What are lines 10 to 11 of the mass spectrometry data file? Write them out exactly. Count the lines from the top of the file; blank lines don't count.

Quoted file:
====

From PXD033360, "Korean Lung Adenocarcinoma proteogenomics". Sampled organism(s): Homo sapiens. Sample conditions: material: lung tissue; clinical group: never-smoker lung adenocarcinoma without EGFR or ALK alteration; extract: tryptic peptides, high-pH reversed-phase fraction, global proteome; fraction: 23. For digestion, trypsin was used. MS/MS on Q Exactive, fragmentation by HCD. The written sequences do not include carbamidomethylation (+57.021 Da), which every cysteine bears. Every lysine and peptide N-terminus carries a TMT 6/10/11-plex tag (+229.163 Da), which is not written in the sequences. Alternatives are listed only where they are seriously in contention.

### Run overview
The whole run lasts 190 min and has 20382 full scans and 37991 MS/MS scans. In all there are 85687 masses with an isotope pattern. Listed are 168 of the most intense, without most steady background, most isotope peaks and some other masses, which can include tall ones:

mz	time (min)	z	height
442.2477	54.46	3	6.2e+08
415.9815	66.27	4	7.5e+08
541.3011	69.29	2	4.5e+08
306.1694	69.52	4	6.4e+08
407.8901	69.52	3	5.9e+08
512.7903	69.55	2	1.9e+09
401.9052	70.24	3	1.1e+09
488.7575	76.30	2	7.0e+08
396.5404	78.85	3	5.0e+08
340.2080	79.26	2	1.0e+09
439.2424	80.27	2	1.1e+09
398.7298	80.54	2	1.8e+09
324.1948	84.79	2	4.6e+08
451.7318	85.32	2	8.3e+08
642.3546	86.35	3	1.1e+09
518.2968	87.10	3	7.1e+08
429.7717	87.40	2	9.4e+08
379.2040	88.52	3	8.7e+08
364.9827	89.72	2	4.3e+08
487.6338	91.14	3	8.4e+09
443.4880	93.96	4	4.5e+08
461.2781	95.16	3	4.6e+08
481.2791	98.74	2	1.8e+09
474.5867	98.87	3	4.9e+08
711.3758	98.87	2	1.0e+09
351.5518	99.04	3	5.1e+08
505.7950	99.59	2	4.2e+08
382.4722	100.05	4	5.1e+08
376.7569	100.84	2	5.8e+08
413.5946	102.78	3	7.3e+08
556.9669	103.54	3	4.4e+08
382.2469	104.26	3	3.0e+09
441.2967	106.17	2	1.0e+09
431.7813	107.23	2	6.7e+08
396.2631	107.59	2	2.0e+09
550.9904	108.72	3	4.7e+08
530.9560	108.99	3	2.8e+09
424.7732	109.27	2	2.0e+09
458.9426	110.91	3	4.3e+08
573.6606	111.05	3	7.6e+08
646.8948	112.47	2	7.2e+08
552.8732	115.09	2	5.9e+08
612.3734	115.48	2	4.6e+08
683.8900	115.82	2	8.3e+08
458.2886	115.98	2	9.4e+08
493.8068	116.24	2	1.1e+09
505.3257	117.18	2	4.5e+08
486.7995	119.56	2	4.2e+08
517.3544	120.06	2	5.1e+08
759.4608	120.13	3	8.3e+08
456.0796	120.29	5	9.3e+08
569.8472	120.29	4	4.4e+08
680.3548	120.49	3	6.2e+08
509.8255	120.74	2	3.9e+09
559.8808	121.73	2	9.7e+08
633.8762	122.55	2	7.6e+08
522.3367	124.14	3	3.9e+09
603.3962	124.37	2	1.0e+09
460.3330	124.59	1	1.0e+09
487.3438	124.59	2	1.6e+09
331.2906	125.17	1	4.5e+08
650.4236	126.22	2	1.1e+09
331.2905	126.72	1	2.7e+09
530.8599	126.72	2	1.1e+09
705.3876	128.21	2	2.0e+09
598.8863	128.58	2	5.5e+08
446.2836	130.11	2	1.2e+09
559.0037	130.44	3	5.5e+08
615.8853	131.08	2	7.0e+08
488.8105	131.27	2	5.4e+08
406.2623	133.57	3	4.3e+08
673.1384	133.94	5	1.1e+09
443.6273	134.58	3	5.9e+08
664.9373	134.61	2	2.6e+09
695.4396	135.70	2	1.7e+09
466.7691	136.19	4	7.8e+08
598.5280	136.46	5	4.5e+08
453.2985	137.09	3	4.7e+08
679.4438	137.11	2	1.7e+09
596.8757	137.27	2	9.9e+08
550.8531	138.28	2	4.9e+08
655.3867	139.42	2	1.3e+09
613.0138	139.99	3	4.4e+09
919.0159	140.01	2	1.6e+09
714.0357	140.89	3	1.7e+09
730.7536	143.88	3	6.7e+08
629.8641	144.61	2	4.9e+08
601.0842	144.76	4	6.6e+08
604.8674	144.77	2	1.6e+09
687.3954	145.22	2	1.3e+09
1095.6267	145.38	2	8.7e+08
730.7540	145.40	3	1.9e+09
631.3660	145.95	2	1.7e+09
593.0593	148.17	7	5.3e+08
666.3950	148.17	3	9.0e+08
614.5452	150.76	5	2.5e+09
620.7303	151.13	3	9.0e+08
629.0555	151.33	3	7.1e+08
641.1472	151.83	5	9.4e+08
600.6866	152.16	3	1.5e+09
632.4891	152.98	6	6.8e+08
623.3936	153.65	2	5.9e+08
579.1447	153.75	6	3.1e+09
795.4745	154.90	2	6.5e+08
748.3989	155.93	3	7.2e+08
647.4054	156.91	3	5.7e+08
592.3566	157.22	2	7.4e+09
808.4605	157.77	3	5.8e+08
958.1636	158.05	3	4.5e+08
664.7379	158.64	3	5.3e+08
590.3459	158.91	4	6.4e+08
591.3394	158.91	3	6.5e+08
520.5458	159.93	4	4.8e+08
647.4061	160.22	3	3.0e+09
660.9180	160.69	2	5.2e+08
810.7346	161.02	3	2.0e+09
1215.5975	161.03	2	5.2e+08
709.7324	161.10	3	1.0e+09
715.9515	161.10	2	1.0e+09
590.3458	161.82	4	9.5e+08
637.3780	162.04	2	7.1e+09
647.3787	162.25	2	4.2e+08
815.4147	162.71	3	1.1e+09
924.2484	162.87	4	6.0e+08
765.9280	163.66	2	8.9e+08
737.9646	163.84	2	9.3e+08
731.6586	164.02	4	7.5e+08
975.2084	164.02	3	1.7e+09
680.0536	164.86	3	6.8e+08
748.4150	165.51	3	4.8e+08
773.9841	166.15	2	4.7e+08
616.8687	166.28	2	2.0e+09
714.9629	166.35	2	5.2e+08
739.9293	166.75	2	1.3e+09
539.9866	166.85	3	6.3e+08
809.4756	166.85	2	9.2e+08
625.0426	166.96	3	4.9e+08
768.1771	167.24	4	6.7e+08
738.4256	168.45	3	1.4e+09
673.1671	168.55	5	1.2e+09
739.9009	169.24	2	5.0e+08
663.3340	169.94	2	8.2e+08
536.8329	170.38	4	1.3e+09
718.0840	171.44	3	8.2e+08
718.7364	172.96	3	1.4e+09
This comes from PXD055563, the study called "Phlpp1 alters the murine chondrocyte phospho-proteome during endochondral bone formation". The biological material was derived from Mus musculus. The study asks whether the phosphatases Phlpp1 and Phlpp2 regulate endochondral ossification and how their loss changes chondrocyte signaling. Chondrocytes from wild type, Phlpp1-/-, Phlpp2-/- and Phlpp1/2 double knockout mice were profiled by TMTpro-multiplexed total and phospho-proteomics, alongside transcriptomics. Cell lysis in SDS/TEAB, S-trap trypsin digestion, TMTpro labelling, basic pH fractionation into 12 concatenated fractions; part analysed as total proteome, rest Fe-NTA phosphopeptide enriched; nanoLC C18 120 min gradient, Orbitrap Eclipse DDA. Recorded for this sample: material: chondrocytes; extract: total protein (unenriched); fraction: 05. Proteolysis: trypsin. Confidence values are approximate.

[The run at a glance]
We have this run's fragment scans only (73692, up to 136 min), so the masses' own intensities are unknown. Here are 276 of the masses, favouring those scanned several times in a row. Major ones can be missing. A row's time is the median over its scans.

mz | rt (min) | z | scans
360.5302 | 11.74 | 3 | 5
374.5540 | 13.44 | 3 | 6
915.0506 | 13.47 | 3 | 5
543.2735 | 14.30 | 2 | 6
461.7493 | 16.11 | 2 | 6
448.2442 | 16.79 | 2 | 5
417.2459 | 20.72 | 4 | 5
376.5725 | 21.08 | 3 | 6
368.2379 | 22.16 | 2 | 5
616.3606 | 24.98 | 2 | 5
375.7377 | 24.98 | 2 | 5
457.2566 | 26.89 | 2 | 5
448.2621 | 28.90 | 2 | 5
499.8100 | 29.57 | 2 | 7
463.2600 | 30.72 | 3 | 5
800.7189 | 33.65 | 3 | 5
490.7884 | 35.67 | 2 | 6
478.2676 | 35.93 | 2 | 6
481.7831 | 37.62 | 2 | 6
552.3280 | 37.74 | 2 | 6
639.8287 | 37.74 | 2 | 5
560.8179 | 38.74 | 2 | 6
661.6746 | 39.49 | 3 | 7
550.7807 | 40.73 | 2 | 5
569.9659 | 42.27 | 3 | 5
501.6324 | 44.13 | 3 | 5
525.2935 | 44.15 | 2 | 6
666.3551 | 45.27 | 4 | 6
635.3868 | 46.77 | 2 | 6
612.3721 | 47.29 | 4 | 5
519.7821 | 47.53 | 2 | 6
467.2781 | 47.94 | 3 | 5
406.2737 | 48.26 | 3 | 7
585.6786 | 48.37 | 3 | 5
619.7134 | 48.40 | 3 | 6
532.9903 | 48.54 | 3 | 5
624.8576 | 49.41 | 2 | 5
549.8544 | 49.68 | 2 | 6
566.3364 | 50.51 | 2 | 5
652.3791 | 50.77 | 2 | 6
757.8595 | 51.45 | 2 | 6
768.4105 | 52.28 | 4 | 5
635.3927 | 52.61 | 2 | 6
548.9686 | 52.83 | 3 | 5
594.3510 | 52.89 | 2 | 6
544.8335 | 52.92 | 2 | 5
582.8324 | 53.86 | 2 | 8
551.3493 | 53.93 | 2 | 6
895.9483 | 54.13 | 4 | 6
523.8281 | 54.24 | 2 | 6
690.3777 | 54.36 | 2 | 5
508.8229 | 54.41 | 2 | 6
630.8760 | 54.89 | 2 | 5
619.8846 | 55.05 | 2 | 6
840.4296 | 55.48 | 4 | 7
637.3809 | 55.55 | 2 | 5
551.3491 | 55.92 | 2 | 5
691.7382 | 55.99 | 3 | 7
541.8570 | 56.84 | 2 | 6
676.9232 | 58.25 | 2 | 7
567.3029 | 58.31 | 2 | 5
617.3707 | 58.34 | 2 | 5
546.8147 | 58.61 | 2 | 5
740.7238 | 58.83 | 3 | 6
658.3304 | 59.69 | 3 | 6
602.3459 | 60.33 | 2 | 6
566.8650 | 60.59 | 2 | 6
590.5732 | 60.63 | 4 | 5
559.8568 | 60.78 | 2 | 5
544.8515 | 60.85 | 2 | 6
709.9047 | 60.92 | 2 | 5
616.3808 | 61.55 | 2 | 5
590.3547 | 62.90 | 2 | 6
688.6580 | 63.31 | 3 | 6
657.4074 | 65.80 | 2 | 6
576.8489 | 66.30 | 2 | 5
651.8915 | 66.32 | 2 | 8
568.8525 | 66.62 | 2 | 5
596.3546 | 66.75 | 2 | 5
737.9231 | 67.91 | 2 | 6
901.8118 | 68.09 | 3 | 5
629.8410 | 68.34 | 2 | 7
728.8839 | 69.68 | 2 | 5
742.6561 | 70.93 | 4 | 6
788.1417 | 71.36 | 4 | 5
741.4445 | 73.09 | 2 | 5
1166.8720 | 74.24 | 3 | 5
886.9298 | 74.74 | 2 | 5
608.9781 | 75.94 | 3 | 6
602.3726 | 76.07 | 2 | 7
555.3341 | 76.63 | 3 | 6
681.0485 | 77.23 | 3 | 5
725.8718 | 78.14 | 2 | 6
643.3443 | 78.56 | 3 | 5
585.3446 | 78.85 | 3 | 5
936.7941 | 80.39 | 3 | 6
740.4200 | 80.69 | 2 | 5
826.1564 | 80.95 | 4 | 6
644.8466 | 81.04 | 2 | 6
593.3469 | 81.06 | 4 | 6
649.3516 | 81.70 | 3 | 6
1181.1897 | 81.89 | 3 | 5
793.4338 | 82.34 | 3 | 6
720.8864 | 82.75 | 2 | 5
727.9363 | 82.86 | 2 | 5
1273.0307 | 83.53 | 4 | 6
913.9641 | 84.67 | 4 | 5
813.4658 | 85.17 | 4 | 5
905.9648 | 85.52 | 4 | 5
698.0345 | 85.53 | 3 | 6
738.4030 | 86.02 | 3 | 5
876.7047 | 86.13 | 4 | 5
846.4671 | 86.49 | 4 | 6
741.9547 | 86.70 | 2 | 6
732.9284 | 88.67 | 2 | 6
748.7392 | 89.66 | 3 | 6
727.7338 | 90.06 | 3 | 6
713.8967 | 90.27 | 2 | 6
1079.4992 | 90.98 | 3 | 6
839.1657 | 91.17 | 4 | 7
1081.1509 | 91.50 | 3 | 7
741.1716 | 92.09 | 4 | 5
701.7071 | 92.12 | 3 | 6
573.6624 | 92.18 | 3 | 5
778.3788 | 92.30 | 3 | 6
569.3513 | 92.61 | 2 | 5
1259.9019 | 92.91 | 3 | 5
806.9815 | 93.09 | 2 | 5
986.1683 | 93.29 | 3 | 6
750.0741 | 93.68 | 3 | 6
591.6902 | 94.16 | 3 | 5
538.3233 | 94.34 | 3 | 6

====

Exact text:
512.7903	69.55	2	1.9e+09
401.9052	70.24	3	1.1e+09